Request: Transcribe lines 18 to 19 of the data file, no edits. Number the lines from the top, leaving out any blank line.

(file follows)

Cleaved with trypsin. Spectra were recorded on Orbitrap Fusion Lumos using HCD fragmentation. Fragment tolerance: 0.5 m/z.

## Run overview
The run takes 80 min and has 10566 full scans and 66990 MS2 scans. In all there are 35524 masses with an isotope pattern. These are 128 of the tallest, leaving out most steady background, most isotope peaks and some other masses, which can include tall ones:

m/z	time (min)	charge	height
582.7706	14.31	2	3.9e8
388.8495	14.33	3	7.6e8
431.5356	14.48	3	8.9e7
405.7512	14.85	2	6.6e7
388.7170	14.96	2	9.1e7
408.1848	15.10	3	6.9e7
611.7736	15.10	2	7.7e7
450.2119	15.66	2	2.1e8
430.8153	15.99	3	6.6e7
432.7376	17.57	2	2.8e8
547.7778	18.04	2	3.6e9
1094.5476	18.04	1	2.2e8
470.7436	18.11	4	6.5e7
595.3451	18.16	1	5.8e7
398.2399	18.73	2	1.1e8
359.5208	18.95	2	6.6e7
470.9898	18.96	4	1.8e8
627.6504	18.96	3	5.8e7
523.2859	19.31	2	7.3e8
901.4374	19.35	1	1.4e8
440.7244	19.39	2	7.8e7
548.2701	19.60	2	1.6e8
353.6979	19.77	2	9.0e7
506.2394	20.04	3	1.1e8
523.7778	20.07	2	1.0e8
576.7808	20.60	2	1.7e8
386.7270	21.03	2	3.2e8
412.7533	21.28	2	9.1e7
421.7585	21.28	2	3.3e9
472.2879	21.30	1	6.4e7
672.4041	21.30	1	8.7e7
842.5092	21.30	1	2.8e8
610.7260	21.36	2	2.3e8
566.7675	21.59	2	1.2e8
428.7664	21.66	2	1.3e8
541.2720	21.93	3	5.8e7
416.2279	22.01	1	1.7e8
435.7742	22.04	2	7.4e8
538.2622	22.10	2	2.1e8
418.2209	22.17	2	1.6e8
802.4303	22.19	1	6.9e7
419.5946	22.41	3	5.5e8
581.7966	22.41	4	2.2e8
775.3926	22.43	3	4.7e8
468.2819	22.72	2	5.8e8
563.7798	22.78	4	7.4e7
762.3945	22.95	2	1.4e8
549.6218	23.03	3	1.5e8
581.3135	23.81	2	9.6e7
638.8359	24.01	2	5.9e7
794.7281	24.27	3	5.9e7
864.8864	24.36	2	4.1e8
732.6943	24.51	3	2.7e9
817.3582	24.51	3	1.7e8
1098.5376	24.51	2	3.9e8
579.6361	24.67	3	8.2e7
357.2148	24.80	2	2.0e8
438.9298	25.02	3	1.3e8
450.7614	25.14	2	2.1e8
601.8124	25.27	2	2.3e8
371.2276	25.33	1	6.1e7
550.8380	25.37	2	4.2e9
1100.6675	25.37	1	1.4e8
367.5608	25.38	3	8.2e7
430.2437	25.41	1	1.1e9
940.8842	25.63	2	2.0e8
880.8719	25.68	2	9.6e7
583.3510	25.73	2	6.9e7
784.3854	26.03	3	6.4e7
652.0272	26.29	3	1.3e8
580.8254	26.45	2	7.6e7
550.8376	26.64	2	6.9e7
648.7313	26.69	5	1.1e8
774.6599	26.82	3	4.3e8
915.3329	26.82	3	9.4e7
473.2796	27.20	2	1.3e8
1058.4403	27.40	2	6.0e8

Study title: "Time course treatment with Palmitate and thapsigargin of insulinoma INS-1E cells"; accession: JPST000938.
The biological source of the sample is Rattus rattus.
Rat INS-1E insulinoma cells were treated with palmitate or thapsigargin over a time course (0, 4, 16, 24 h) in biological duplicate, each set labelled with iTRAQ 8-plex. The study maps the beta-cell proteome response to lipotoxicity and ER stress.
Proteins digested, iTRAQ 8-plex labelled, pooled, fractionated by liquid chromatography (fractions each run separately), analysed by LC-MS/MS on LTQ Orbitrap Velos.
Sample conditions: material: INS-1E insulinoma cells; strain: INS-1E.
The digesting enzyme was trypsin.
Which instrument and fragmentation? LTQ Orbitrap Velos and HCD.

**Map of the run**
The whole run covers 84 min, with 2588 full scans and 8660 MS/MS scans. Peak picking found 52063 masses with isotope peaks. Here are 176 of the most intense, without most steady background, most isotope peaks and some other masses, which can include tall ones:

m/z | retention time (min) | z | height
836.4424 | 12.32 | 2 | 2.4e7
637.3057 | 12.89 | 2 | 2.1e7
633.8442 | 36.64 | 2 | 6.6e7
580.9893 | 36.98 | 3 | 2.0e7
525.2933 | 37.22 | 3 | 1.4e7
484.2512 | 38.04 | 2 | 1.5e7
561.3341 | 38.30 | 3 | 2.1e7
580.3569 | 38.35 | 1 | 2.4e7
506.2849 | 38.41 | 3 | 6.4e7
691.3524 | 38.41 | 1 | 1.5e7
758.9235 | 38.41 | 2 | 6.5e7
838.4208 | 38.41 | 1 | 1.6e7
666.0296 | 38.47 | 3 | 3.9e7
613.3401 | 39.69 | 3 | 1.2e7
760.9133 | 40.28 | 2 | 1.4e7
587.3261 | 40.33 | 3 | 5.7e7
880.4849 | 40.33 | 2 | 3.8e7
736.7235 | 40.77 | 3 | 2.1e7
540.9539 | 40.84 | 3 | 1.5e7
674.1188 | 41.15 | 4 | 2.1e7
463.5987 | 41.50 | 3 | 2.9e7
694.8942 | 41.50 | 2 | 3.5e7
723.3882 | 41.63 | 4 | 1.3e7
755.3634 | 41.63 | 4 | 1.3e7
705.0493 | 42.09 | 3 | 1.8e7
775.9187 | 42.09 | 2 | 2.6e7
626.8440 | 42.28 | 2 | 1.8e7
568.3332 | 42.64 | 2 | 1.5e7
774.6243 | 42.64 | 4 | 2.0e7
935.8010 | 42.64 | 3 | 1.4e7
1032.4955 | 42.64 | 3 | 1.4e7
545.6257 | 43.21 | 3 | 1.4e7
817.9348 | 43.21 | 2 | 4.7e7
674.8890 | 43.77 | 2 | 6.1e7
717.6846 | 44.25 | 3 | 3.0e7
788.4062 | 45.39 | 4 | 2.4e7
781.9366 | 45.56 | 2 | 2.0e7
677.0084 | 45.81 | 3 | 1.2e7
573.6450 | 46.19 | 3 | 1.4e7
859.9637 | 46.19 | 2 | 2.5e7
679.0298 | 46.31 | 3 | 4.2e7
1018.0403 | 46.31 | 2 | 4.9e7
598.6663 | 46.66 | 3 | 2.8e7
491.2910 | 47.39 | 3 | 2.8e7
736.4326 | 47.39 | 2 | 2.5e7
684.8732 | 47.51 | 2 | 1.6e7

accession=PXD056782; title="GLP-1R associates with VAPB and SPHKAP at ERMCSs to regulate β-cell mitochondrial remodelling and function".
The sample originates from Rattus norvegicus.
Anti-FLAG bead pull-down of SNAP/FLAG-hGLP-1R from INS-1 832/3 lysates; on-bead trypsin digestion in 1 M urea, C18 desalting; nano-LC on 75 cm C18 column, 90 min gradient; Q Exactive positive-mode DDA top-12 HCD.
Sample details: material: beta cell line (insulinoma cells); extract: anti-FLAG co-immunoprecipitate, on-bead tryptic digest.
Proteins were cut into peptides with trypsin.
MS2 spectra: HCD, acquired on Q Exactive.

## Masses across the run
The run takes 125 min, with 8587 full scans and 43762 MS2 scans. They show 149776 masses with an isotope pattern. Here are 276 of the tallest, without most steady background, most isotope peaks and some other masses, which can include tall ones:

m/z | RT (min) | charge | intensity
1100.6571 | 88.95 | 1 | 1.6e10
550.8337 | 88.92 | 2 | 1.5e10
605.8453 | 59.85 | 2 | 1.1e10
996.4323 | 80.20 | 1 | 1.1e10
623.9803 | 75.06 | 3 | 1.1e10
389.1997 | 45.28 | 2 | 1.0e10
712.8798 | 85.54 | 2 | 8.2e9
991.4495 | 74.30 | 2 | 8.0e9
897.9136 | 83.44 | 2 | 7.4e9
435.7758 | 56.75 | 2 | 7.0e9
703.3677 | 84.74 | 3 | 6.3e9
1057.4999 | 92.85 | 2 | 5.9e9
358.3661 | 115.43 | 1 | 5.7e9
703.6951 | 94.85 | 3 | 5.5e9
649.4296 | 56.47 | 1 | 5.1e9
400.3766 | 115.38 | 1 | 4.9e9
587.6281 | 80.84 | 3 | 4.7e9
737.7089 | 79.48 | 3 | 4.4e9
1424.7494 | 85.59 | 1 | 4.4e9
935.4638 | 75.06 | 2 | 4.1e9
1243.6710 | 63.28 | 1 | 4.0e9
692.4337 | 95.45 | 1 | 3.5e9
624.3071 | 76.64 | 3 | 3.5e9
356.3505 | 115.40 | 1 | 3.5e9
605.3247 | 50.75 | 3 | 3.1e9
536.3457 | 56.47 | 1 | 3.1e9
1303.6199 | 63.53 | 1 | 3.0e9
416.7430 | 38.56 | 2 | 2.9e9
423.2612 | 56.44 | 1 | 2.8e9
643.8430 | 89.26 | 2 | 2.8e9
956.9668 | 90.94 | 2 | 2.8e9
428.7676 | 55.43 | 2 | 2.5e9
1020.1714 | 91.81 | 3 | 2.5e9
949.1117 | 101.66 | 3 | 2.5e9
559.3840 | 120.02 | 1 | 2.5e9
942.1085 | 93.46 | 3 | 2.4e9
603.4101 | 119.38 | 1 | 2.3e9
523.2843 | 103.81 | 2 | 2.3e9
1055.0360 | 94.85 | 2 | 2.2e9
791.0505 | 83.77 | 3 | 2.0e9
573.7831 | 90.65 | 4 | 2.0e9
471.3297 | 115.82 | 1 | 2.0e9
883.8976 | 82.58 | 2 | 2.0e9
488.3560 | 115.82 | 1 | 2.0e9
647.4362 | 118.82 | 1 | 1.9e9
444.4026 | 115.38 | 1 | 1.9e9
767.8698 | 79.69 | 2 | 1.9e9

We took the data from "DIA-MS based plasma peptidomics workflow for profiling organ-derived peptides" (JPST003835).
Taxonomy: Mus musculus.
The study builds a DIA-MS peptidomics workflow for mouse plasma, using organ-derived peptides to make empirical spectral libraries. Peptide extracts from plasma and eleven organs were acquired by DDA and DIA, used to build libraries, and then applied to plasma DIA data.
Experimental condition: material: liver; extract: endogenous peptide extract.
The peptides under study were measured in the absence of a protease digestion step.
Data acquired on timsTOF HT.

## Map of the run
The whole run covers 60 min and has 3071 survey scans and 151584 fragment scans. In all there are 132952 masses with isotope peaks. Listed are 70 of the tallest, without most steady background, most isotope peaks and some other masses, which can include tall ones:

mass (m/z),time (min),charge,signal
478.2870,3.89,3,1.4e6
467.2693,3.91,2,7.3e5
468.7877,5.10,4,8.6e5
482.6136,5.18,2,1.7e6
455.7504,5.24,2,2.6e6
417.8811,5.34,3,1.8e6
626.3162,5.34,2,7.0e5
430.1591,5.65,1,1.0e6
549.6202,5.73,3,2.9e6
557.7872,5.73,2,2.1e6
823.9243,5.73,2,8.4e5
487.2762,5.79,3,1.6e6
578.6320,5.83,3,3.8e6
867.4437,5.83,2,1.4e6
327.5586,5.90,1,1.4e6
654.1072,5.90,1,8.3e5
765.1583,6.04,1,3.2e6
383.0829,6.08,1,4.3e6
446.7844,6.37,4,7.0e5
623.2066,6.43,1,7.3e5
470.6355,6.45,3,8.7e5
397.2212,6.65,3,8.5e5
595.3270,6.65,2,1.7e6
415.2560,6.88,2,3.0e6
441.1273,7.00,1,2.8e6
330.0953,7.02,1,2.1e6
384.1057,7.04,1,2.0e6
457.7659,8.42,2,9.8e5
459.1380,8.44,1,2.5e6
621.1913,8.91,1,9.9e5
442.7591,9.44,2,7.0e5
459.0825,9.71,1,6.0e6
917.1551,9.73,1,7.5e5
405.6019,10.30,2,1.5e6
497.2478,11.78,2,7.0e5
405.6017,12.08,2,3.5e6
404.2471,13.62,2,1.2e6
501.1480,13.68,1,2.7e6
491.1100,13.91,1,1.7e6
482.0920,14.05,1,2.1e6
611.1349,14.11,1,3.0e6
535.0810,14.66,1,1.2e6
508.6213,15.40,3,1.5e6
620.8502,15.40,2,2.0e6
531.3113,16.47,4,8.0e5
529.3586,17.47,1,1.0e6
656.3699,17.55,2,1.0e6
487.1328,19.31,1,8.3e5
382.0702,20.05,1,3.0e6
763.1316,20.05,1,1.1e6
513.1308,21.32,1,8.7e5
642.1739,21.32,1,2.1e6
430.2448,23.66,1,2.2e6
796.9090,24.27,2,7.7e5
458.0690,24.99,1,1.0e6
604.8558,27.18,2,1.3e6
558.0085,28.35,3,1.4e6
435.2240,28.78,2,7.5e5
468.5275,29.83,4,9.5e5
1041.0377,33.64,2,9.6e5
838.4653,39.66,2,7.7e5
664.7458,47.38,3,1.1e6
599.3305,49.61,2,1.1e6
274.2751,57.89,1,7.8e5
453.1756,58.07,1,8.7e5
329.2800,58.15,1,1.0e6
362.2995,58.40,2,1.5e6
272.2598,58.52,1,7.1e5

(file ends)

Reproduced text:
595.3451	18.16	1	5.8e7
398.2399	18.73	2	1.1e8